Posts Tagged eating disorders
Although there’s no one surefire way to prevent eating disorders, these tips on Parents.com can help.click to comment
The following review is written by the wonderful Erika Breitfeller who interned for me in late June, 2011.
The Slender Trap: A Food and Body Workbook is an interactive manual that addresses both eating disorders and body-image issues. Written by author Lauren Lazar Stern, MA, ATR-BC, LPC, a board-certified art therapist and a licensed professional counselor, the book is interactive and extremely well written. The format of the book and its layout are easy to follow and convey a strong sense of support for readers throughout each section.
The book is broken down into an introduction followed by chapters on different topics with titles such as “Why I think I’m Fat,” and “The Diet and Exercise Traps.” The introduction is informative and factual and gives the reader an idea of the purpose of the workbook, and the workings and defining elements of expressive arts used to help readers who suffer from an eating disorder. I appreciate the sequence of chapters and how they’re broken down; they start with some basics and slowly upgrade to more difficult topics readers can reflect on. Each chapter includes clever exercises that appropriately pertain to the topic being discussed. The author also includes a section after each exercise titled ‘Process with Me,’ which enables readers to reflect on how she feels while doing the exercise. The only criticism I have about this processing section was categorizing feelings using a thermometer analogy. The author utilized a temperature scale to process readers’ moods after doing the exercise that to me could be misleading or confusing to some. I really enjoyed the personal testimonials from real women who were willing to share their experiences with eating disorders and body image issues. These testimonials make it that much more apparent that readers are not alone.
The author suggests The Slender Trap to those who are overwhelmed by what to eat or not to eat, or by how they look. I whole-heartedly agree with Ms. Stern that this book is a great read for any woman at any age who suffers from an eating disorder or some form of disordered eating or who has a distorted self-image. Reading this workbook can surely be an eye-opening experience, especially for those who may not have seen their eating habits and obsessions as a concern. The book reassures readers that many women feel the same way they do, and guides them towards confronting issues appropriately. At the very least, reading The Slender Trap can open doors for women and hopefully help them begin to tackle their issues and start the healing process.
Are you stuck in the slender trap? Or what has helped you get out of one?
About the author: Erika Breitfeller earned a Bachelors in Health Science –Nutrition and Dietetics from the University of Delaware. She’s also a recent graduate of the North Shore Long Island Jewish Dietetic Internship Program. Her email is firstname.lastname@example.org to comment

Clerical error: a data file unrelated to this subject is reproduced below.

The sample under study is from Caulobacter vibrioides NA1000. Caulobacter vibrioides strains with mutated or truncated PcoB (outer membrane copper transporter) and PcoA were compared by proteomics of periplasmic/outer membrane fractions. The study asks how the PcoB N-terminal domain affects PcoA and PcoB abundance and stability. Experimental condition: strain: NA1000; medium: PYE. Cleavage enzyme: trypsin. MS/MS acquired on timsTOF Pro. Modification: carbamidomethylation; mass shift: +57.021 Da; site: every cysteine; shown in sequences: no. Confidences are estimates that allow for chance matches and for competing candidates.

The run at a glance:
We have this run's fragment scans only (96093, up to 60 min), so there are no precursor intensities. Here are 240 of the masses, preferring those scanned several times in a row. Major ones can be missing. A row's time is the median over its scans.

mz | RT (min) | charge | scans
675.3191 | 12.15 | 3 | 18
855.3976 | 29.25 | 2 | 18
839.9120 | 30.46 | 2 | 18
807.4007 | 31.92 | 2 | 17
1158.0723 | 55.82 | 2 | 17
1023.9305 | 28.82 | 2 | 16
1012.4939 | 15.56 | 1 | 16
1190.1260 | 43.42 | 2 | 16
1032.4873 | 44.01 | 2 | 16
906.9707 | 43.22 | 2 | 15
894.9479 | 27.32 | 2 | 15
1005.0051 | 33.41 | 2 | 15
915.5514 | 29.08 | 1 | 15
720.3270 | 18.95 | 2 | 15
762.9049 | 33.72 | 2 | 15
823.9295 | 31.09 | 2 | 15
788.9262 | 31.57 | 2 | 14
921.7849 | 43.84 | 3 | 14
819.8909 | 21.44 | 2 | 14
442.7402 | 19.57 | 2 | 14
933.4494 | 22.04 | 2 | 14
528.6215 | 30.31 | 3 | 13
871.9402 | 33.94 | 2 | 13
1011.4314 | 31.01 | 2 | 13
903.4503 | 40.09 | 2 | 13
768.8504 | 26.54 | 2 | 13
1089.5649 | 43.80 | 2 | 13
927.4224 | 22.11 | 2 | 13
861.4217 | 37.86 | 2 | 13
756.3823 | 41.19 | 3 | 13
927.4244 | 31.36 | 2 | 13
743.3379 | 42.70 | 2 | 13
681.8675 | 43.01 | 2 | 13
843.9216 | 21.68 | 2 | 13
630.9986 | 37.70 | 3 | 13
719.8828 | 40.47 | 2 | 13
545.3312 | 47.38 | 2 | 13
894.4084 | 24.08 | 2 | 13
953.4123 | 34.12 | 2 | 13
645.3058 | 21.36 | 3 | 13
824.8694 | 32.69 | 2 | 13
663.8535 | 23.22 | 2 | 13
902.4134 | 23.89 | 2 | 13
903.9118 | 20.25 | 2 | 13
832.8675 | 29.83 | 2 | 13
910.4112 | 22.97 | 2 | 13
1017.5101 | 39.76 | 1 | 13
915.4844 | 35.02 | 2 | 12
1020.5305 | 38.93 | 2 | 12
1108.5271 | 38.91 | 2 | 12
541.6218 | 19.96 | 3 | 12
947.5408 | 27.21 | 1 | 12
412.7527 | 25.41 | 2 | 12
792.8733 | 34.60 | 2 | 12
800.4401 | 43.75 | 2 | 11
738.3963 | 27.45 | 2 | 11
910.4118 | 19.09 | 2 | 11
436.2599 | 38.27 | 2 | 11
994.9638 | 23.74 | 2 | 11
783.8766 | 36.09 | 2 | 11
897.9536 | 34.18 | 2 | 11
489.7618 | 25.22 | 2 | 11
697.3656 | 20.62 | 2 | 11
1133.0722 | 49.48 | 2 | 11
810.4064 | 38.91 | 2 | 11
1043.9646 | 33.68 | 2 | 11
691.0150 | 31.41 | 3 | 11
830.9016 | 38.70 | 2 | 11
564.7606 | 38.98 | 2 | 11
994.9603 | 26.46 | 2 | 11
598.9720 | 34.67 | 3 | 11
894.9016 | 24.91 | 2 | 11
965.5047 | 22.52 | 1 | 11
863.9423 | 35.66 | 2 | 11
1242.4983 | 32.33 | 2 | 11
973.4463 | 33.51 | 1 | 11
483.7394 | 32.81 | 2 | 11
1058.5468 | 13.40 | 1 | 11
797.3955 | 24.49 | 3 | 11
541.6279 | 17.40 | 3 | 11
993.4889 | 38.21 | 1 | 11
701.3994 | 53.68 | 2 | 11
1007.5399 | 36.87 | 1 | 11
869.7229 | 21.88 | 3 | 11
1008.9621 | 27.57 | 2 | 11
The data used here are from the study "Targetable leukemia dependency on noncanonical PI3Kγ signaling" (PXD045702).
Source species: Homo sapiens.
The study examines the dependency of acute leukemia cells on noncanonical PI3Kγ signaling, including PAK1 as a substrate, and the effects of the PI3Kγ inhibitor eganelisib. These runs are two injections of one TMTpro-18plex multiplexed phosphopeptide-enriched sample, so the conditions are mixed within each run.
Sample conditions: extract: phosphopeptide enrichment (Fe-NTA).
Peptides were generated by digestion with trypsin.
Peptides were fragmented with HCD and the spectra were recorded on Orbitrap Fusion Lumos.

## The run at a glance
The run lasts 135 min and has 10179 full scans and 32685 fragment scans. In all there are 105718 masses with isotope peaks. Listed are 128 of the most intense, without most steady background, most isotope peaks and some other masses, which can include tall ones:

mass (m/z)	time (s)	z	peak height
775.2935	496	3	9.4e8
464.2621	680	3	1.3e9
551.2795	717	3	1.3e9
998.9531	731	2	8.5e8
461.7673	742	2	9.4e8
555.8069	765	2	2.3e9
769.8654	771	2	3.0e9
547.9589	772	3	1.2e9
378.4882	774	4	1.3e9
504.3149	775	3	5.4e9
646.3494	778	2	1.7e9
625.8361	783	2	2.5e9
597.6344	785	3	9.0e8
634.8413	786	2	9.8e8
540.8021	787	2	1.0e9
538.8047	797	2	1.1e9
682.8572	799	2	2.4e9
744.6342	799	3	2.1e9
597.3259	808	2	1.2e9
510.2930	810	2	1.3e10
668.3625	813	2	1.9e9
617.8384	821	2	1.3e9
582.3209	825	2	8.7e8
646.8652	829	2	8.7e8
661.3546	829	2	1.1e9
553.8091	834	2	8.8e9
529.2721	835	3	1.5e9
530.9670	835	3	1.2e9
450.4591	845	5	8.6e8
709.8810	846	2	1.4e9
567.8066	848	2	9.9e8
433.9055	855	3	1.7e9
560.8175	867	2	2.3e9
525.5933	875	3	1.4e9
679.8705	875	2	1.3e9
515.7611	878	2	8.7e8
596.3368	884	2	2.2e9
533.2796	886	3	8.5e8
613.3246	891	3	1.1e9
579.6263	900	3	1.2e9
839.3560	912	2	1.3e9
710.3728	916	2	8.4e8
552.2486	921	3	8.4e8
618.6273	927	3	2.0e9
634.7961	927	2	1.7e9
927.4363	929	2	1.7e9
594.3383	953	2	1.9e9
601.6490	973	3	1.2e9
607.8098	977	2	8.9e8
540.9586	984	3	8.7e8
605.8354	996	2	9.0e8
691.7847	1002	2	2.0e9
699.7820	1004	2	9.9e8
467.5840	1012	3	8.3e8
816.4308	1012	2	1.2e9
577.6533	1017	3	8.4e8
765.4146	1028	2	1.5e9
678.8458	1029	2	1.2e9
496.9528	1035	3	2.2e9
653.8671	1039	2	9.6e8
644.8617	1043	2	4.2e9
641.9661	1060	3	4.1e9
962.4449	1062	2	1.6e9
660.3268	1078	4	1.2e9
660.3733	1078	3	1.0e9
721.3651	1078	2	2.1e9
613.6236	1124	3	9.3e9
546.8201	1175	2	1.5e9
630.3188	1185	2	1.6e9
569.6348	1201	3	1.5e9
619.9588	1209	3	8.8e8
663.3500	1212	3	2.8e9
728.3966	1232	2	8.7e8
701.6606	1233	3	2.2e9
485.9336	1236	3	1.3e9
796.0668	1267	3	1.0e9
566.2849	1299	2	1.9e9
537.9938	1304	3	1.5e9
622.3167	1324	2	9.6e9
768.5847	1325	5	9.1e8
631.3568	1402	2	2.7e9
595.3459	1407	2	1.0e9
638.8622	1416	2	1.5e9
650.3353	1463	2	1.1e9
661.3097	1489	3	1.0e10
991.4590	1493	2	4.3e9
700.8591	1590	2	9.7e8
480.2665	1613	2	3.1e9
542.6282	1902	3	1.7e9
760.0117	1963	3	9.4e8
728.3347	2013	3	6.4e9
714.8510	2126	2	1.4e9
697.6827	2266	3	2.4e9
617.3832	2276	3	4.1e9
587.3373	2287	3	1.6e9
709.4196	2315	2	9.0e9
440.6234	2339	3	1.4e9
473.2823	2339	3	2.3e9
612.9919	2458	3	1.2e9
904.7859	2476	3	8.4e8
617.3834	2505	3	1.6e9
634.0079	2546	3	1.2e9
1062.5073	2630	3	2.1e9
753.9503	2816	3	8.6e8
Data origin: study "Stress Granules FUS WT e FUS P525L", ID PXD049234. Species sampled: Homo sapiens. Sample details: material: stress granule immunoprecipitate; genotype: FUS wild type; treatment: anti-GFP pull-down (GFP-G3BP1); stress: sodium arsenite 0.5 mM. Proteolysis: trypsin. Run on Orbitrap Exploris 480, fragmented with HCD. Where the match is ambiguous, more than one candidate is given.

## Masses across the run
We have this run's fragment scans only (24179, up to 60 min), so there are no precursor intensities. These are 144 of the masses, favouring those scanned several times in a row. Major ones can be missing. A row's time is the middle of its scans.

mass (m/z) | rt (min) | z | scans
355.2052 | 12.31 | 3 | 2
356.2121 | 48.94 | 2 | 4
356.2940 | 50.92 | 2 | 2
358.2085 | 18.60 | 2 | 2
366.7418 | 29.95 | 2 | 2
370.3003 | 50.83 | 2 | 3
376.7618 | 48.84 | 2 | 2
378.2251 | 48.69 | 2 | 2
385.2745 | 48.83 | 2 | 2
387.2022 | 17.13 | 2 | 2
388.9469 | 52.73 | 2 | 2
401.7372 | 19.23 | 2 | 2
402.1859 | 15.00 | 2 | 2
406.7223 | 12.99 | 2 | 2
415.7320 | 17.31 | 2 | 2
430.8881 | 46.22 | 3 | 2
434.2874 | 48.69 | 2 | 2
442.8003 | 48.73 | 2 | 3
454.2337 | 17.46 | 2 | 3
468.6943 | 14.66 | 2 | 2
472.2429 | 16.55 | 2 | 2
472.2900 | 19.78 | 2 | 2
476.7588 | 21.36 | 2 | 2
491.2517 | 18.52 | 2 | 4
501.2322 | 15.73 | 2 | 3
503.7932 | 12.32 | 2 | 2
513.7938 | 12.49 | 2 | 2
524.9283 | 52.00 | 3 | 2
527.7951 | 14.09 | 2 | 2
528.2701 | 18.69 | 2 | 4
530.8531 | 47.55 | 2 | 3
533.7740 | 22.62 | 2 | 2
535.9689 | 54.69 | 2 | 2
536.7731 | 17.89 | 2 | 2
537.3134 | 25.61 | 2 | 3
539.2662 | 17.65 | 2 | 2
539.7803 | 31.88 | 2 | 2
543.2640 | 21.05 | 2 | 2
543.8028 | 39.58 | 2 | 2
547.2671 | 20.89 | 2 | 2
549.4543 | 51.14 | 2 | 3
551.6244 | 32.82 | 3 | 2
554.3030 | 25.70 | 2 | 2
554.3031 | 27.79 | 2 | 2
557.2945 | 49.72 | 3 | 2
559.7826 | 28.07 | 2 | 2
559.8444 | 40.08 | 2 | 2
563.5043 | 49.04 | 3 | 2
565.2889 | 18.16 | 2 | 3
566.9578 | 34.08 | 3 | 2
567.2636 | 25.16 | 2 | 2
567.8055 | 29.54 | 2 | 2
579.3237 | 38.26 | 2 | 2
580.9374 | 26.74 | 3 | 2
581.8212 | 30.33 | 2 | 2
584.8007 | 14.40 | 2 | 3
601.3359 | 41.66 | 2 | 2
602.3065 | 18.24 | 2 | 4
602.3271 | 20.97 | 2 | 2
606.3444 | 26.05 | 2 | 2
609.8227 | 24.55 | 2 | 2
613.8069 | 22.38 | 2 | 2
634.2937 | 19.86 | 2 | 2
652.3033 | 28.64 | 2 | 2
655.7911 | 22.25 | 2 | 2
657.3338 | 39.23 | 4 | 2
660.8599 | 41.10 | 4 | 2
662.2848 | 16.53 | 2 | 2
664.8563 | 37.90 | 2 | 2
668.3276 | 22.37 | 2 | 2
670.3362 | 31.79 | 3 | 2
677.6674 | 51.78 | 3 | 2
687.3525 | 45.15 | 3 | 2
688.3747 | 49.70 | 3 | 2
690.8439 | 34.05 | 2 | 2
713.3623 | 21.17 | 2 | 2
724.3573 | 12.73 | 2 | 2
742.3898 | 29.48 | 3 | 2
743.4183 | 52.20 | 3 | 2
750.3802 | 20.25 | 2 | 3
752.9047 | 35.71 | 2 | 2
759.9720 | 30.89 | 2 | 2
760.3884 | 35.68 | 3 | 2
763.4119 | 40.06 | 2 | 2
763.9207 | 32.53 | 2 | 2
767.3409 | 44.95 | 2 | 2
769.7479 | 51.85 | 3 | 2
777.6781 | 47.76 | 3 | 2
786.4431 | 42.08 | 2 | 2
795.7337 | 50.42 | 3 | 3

Teen girls and young women everywhere have something to celebrate. Two new books are just what this dietitian has ordered to help you (or someone you know) feel better about the skin you’re in, get sane about food, and nourish your body.
This week’s blog highlights one of the book– a great one called Food: The Good Girl’s Drug: How to Stop Using Food to Control Your Feelings by Sunny Sea Gold, deputy editor at Redbook magazine and founder of HealthyGirl.org, a support site for girls and women who emotionally overeat, binge eat, or yo-yo diet. Sunny and I first met about 6 years ago when I was a contributing editor for Seventeen magazine. Having overcome a 15-year battle with binge-eating disorder, Sunny has bared all in her book, revealing her personal struggles, and rounding up advice from top experts to help young women everywhere know they’re not alone, and that, they too, can overcome their food demons.
Through sharing her own story and those of others who have suffered with binge eating disorder, Sunny helps teen girls and young women identify the causes of their disorder, recognize and understand their eating problems, and relearn how to use food as fuel instead of using it to soothe their feelings.
The book is divided into three parts:
Part 1: Understanding What’s Going on Between You and Food
Part 2: Let the Healing Begin: How to Start Getting Sane About Food
Part 3: Living Your Life Without Relying on the Good Girl’s Drug
Helpful exercises that encourage readers to ponder their irrational thoughts, start a food and hunger journal, and track negative body thoughts are sprinkled throughout the book to help readers identify what the real problem is and how to work towards making healthful changes in their attitudes and behaviors that relate to food and their bodies.
Food: The Good Girl’s Drug ends with a helpful resource list that includes information about support groups, books, reputable online resources, and eating disorder treatment centers.
As a registered dietitian who works with women and children, I find Sunny’s book to be an invaluable resource and think it can be an extremely useful tool to help young women realize they’re not alone when it comes to food, body, and self-esteem struggles. Readers will likely feel they don’t need to surrender to their struggles and that, like Sunny and so many others, they too can get more sane about food, feel better about themselves and the bodies they live in, and have a more healthful, balanced, and fulfilled life.
In next week’s blog (Part Two), you’ll learn about another book designed to help younger girls overcome their diet dramas, so stay tuned!
Have you overcome an eating disorder or food struggle? Please share your story here.click to comment